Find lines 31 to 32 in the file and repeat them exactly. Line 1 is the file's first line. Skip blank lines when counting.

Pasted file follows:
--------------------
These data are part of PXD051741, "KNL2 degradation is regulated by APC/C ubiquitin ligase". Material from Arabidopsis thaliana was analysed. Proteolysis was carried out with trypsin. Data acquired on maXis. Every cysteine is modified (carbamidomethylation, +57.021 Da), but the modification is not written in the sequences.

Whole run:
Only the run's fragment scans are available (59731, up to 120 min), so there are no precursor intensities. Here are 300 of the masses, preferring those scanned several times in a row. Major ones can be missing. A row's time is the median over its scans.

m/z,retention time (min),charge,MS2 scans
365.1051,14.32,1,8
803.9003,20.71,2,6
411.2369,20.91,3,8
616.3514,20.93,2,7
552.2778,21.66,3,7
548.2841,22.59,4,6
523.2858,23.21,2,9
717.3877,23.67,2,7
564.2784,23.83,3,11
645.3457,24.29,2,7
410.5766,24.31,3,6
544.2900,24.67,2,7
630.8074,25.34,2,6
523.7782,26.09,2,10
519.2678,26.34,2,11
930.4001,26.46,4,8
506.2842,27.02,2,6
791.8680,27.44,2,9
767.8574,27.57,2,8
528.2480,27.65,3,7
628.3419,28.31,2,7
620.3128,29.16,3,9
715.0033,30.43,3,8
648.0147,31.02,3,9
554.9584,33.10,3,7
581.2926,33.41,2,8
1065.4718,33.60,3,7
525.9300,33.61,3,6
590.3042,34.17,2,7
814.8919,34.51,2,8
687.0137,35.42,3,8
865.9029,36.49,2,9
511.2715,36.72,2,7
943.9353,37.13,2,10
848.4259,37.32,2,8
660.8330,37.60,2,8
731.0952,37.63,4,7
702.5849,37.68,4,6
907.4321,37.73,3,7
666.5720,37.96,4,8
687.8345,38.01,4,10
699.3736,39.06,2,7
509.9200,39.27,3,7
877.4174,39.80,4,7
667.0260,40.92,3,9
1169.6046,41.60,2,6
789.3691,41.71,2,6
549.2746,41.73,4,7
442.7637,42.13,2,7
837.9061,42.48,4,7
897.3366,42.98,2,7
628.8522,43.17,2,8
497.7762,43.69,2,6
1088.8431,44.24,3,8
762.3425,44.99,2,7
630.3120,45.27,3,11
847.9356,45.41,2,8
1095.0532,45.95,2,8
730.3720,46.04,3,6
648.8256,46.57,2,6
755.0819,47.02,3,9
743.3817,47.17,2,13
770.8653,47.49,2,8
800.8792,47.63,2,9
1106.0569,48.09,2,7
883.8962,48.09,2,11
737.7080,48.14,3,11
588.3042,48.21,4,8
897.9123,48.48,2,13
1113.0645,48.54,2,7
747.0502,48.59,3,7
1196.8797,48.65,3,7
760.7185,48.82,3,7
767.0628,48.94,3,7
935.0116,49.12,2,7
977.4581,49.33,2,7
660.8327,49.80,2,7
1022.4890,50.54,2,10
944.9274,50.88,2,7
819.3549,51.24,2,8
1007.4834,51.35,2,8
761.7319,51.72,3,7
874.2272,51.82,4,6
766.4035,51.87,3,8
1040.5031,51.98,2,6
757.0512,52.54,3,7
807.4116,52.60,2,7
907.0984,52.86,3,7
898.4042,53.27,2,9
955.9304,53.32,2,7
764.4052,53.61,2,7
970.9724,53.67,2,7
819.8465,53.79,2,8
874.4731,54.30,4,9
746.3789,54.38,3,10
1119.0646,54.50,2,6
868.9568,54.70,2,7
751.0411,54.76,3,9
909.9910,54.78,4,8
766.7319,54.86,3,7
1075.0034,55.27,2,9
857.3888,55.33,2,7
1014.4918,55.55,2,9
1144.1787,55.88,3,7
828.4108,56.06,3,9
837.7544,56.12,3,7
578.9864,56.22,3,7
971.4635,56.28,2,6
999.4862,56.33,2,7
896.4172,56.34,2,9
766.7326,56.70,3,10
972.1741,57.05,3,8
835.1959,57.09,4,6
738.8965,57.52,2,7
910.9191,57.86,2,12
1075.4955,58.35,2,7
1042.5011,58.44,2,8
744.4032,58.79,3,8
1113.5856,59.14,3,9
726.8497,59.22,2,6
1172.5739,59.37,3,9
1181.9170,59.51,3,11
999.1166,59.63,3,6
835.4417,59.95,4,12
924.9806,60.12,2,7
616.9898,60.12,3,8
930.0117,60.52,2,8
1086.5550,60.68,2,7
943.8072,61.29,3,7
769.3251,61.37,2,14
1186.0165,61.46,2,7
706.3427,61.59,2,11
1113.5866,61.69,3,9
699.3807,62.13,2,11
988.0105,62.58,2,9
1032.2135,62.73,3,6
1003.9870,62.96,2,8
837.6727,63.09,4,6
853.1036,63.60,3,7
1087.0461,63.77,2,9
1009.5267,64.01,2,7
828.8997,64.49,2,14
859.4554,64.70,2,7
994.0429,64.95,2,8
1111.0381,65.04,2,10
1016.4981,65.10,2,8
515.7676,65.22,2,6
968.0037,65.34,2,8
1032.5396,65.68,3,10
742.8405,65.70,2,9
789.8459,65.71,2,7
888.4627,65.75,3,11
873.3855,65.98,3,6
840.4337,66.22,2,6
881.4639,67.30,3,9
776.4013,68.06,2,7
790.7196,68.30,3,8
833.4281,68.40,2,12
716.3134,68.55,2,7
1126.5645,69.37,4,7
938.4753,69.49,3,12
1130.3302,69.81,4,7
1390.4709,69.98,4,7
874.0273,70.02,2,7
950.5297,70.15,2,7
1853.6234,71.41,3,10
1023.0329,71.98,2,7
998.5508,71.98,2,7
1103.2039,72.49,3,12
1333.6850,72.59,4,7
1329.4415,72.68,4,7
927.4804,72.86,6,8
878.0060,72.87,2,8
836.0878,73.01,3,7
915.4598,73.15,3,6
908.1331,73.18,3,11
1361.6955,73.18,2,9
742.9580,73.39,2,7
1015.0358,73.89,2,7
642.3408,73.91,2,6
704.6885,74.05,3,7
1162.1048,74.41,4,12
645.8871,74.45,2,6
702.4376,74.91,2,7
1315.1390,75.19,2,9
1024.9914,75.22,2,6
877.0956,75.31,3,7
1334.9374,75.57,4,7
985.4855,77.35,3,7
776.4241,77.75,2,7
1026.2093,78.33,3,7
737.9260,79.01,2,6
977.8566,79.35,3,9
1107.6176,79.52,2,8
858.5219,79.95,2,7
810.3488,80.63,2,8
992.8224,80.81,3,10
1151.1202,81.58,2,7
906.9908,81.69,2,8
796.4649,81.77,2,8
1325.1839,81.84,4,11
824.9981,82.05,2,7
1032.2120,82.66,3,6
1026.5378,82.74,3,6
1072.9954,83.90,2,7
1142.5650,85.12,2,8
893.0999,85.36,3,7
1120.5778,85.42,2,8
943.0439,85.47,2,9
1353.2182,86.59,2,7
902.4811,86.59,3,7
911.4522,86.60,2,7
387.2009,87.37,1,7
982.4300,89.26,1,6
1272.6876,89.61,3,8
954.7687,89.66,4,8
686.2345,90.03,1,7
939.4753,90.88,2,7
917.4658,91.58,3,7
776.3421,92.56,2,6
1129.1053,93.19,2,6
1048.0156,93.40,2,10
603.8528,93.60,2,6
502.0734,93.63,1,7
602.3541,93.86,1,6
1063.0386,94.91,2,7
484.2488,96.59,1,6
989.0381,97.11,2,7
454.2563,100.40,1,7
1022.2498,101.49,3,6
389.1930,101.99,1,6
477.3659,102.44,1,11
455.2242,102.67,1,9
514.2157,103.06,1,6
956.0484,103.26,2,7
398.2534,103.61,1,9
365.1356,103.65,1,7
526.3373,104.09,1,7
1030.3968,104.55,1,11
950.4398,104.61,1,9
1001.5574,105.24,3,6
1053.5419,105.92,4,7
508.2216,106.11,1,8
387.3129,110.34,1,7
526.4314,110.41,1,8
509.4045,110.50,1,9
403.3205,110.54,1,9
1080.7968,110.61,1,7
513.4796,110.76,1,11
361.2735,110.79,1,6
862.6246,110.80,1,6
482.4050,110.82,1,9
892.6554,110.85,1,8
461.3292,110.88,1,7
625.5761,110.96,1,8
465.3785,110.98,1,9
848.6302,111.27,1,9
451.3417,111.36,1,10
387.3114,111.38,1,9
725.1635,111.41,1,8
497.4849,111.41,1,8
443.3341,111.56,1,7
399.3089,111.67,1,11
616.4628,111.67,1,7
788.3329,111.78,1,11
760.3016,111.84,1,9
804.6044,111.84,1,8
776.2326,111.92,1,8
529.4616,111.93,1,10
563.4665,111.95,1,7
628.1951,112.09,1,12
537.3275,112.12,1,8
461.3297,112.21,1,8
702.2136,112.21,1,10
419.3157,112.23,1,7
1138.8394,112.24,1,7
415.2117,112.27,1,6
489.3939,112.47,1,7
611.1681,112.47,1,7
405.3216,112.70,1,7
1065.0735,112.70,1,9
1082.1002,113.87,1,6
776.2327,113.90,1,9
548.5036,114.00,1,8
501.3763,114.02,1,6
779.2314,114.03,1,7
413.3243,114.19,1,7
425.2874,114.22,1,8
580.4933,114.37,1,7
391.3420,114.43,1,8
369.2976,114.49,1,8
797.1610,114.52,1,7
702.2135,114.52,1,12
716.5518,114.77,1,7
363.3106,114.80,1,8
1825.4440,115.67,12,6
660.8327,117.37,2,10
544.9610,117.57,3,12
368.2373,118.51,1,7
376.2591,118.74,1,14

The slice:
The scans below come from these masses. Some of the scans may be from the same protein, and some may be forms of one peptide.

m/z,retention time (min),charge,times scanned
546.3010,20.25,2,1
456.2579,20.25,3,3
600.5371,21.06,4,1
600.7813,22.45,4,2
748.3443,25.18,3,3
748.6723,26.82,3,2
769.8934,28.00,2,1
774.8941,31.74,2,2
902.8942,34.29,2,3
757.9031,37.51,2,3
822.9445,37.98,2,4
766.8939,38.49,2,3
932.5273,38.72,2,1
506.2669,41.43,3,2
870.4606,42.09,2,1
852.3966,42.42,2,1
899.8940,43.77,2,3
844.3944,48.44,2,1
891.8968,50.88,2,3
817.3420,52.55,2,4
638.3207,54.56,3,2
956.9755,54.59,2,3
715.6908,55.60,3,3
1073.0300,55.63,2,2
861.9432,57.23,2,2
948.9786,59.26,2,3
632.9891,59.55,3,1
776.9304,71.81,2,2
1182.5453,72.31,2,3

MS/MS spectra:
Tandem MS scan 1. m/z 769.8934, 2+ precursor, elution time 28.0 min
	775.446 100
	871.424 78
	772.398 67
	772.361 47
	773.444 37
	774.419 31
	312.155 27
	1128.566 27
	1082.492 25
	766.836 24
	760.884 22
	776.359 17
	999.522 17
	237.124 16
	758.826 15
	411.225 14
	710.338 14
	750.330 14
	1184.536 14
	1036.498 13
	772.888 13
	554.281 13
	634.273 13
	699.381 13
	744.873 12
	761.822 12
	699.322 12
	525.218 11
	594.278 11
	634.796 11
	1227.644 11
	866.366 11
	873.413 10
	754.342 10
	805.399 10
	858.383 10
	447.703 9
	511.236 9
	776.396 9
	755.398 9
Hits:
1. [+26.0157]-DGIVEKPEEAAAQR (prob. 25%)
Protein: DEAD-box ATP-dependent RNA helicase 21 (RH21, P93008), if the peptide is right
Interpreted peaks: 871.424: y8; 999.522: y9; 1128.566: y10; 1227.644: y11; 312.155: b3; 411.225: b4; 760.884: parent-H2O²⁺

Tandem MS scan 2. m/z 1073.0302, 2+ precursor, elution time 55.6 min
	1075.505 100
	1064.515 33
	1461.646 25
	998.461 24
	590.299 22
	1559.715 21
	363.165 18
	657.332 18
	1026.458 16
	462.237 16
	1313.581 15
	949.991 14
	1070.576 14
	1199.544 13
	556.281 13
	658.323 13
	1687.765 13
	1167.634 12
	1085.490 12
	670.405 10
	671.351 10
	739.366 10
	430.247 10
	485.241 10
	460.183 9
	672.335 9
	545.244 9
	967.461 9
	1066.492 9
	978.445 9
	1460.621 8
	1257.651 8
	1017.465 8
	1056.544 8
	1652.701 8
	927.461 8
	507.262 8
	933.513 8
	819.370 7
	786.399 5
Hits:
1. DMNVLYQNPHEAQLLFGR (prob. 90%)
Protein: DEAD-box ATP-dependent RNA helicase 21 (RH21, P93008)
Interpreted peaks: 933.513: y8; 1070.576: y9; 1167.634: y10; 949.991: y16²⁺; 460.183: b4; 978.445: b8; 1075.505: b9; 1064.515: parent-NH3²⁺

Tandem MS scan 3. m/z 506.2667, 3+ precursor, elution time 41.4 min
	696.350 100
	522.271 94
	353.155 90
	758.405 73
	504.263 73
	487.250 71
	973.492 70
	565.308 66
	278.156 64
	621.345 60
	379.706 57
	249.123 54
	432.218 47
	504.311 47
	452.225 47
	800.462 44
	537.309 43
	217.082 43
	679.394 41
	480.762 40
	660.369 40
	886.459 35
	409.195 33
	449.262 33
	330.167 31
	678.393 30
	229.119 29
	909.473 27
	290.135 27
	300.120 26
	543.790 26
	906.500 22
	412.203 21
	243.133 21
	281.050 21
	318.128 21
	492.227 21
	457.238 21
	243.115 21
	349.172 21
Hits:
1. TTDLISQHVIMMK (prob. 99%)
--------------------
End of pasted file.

1065.4718,33.60,3,7
525.9300,33.61,3,6